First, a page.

The OECD study polled respondents in 21 countries around the world including the U.S., Mexico, Finland, and Germany. Describing the survey results as “deeply worrying,” OECD said that the results show a deepening lack of trust between people and their governments, as fully 60% of those polled believe that they are not getting sufficient value for the amount of tax they pay.
Everyone Believes Wealth Inequality is a Problem
There are many striking insights in the report, but what jumps out immediately is the fact that two problematic ideas are widespread. First of all in all the 21 countries polled, more than half of the respondents claimed that the government needs to tax the rich more to support the poor. This holds true even in countries like Finland and Lithuania, where inequality is not nearly as big an issue as, say, Mexico.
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Despite their widely varying economic positions, almost 80% of respondents in Germany, Portugal, and Greece want their government to tax the wealthy some more. In the U.S., the number falls to just over half of all respondents.
The problem is that the OECD did not set a specific income level to describe what “wealthy” is, and some of these countries on this list already have eye-watering top tax rates. Clearly, the “wealthy” are already paying a proportionate tax burden, yet the perception persists that the situation is somehow unfair to those in the middle classes.
More interestingly, when asked if they believe that they are getting value for their tax burden, a significant majority of respondents across board responded negatively, citing unsatisfactory healthcare and lack of easy access to social benefits as their reasons. Again, this happened even in countries with excellent social support systems.
Not Just AOC: Most People Want to Hike Taxes on the Rich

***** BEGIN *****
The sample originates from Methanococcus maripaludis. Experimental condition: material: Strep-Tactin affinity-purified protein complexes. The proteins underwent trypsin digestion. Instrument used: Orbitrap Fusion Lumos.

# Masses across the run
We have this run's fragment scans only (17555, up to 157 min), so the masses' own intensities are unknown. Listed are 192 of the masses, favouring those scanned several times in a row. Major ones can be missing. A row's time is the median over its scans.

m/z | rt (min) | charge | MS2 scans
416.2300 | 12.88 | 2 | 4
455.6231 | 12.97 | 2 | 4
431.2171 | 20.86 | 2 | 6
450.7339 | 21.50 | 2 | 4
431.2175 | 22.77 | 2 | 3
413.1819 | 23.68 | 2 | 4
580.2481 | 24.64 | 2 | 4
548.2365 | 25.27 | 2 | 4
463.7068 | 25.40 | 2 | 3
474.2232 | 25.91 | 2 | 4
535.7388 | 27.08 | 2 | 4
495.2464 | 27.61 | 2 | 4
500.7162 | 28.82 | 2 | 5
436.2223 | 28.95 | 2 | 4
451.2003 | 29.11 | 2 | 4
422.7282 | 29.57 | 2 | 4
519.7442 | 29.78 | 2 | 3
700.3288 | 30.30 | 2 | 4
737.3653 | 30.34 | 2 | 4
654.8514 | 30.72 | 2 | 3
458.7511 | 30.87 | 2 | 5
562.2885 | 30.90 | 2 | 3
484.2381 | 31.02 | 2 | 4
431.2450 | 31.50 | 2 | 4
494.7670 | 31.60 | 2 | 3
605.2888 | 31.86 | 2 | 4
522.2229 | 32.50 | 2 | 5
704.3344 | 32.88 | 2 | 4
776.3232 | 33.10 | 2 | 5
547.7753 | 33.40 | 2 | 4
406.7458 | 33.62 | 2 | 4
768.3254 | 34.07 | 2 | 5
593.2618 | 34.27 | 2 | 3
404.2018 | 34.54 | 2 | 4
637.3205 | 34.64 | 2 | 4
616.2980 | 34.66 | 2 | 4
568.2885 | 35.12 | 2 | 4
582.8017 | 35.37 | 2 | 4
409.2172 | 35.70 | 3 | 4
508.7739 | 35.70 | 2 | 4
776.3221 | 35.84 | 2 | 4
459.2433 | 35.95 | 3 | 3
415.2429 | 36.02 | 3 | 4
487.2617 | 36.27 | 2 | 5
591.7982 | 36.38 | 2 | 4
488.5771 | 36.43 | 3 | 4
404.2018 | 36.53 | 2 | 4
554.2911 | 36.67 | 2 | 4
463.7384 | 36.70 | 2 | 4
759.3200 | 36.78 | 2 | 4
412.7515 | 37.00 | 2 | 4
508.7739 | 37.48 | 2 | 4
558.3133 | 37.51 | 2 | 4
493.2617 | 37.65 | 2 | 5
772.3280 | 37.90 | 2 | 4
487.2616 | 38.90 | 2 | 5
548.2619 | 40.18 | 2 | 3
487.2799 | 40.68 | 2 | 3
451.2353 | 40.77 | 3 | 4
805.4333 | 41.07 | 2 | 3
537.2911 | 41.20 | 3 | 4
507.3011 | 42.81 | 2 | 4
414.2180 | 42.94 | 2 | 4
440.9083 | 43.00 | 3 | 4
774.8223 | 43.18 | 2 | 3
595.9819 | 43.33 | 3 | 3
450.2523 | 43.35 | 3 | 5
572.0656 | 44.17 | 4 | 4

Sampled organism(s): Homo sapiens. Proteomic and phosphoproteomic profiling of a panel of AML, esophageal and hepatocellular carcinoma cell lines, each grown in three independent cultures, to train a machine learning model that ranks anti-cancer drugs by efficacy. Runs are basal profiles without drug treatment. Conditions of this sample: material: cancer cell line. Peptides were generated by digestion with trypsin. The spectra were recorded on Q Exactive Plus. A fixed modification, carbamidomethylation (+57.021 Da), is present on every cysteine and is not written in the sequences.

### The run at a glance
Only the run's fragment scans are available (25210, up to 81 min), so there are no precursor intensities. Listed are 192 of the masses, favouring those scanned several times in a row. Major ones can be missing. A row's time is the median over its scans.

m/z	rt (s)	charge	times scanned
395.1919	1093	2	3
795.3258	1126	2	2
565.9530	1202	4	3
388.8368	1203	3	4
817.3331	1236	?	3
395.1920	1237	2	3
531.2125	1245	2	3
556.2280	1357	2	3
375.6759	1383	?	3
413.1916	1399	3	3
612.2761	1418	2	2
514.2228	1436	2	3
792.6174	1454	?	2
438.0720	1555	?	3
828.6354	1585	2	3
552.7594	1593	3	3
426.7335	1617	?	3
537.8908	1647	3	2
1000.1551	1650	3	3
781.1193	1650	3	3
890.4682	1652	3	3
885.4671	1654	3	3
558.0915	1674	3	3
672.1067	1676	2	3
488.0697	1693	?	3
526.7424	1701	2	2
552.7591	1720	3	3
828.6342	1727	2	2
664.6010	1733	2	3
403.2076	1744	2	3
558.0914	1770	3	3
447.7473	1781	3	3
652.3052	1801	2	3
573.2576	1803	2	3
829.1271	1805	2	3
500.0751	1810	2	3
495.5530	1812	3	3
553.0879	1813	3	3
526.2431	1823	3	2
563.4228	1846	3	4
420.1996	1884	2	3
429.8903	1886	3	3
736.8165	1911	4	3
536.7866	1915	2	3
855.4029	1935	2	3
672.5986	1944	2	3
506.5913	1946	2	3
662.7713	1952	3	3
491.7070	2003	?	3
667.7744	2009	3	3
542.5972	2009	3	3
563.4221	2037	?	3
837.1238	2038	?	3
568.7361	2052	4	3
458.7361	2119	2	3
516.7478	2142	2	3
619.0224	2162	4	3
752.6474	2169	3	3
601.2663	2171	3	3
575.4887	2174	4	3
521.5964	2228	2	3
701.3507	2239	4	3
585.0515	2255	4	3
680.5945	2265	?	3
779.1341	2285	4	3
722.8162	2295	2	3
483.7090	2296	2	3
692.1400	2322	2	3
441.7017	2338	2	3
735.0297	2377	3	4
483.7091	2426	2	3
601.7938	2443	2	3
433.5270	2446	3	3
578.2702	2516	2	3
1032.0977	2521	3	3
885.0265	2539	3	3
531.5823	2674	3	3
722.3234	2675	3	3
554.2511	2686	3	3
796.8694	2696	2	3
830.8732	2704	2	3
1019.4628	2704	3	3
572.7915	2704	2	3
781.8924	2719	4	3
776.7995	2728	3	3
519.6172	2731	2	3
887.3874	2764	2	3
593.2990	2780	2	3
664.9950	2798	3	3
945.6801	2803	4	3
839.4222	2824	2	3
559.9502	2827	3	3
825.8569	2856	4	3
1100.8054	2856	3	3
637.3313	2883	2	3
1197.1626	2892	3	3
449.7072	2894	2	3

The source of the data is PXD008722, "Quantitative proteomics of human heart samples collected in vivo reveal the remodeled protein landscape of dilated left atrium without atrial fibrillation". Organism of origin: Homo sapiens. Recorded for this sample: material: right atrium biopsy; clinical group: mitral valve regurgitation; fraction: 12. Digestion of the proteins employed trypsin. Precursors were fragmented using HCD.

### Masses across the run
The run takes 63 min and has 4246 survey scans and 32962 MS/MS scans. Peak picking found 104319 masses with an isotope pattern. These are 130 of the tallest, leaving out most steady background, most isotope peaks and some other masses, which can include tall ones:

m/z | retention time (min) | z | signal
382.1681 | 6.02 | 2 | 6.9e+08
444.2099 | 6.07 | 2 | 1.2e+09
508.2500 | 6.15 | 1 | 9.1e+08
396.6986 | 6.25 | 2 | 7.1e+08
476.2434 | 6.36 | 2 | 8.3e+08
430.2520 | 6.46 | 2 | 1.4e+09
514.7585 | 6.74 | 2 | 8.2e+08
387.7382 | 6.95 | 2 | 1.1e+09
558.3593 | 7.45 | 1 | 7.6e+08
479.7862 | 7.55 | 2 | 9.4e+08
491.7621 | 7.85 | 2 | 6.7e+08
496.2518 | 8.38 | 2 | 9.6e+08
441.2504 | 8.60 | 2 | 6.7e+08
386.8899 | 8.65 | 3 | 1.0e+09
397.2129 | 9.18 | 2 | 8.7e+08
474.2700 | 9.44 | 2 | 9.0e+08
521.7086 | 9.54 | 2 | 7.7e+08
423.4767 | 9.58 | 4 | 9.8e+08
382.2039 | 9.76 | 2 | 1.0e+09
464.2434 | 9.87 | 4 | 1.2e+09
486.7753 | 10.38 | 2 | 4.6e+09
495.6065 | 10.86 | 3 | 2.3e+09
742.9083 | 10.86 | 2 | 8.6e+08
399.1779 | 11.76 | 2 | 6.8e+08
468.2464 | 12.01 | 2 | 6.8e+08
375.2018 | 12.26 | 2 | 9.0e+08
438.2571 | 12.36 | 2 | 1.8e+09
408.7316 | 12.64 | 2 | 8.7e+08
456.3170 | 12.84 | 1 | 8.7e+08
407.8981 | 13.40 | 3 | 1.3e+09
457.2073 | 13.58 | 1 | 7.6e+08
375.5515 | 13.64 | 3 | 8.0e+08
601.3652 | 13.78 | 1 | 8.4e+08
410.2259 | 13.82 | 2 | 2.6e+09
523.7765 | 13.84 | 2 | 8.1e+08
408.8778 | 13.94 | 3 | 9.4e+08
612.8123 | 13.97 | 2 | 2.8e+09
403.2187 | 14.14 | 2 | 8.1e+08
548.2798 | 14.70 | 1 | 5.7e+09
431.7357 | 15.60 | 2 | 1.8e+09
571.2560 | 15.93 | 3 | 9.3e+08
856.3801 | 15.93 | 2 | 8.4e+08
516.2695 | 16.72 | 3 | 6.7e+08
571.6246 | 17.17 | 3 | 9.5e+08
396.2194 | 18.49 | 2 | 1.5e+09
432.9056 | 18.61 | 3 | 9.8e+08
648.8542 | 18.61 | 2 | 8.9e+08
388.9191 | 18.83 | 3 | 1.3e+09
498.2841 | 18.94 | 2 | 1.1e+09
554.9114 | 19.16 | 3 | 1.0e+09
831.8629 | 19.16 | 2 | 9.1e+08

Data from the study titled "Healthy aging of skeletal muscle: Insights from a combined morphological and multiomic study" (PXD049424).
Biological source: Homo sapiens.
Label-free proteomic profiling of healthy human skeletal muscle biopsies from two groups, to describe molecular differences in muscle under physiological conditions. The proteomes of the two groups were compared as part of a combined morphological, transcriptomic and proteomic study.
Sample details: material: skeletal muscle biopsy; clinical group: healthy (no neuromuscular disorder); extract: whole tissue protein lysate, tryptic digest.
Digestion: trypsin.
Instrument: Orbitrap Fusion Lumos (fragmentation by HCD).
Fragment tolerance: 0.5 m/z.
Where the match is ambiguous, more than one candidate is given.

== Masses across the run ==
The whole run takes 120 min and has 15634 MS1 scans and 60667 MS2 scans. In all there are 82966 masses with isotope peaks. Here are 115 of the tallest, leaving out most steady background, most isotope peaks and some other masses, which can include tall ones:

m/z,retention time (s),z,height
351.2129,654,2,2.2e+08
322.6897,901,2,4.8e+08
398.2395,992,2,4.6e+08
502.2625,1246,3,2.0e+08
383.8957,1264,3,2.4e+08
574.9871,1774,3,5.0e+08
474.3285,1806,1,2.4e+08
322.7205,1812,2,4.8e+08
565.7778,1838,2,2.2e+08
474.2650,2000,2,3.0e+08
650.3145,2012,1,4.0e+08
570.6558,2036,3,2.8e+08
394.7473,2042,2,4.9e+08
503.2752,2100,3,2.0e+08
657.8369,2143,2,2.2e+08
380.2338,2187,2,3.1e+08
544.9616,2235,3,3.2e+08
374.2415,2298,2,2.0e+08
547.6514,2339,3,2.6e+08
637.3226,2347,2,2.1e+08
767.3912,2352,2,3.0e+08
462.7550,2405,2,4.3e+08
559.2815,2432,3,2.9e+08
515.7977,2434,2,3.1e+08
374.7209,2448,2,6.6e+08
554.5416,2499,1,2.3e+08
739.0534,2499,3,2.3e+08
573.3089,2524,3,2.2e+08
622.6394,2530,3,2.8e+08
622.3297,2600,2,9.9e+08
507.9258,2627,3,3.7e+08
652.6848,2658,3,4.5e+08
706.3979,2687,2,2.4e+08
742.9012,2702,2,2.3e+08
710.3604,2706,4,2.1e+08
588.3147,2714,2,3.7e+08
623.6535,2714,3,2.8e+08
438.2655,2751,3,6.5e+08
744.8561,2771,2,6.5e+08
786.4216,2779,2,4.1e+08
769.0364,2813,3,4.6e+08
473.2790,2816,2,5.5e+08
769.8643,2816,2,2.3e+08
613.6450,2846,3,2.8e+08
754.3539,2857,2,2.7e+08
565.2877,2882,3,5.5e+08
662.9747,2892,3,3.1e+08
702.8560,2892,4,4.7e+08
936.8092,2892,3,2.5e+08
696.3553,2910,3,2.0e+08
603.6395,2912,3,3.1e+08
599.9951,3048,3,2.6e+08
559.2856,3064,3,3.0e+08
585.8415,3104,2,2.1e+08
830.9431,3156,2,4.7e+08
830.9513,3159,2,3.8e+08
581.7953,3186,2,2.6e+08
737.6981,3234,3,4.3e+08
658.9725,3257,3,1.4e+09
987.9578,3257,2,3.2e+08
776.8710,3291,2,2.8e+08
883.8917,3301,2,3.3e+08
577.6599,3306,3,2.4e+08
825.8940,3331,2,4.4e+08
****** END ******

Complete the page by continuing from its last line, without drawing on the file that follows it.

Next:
Inevitably, U.S. House Democrat Alexandria Ocasio-Cortez must feature in any discussion about reforming the tax system. Over the past few months, she has dominated headlines due to her support for a 70% top marginal tax rate for incomes above $10 million. Despite the policy proposal coming from a distinctly left-of-center position, data shows that it enjoys widespread bipartisan support among American voters, which could yet turn into a major problem for the pro-tax cut Donald Trump administration.
Similar proposals have been put forward in France by the so-calledgilets jaunes(yellow vests) protesters. The problem with such policies, as explained recently by Bill Gates, is not so much that they arewrong, but that wealthy individuals will find tax code loopholes.
In other words, politicians like AOC have successfully sold a dream to voters around the world, convincing them that they deserve a lot more than what they are getting with their tax money – and that someone else should pay for it.
About The Author
I am a busy writer, journalist and entrepreneur with an interest in tech and finance. When I’m not contributing to CCN and traveling around Africa, you can catch me in the writers room at ‘The Other News’, Nigeria’s weekly answer to ‘The Daily Show’ with nearly 2 million viewers.My work on ‘The Other News’ was featured in the New Yorker Magazine, and that was then cited in the Washington Post so I’m not sure that counts as a feature but I’ll definitely mention it too!I have been nominated by the US State Department to take part in the 2019 Edward R. Murrow Program for journalists under the International Visitors Leadership Program.I also like hamsters.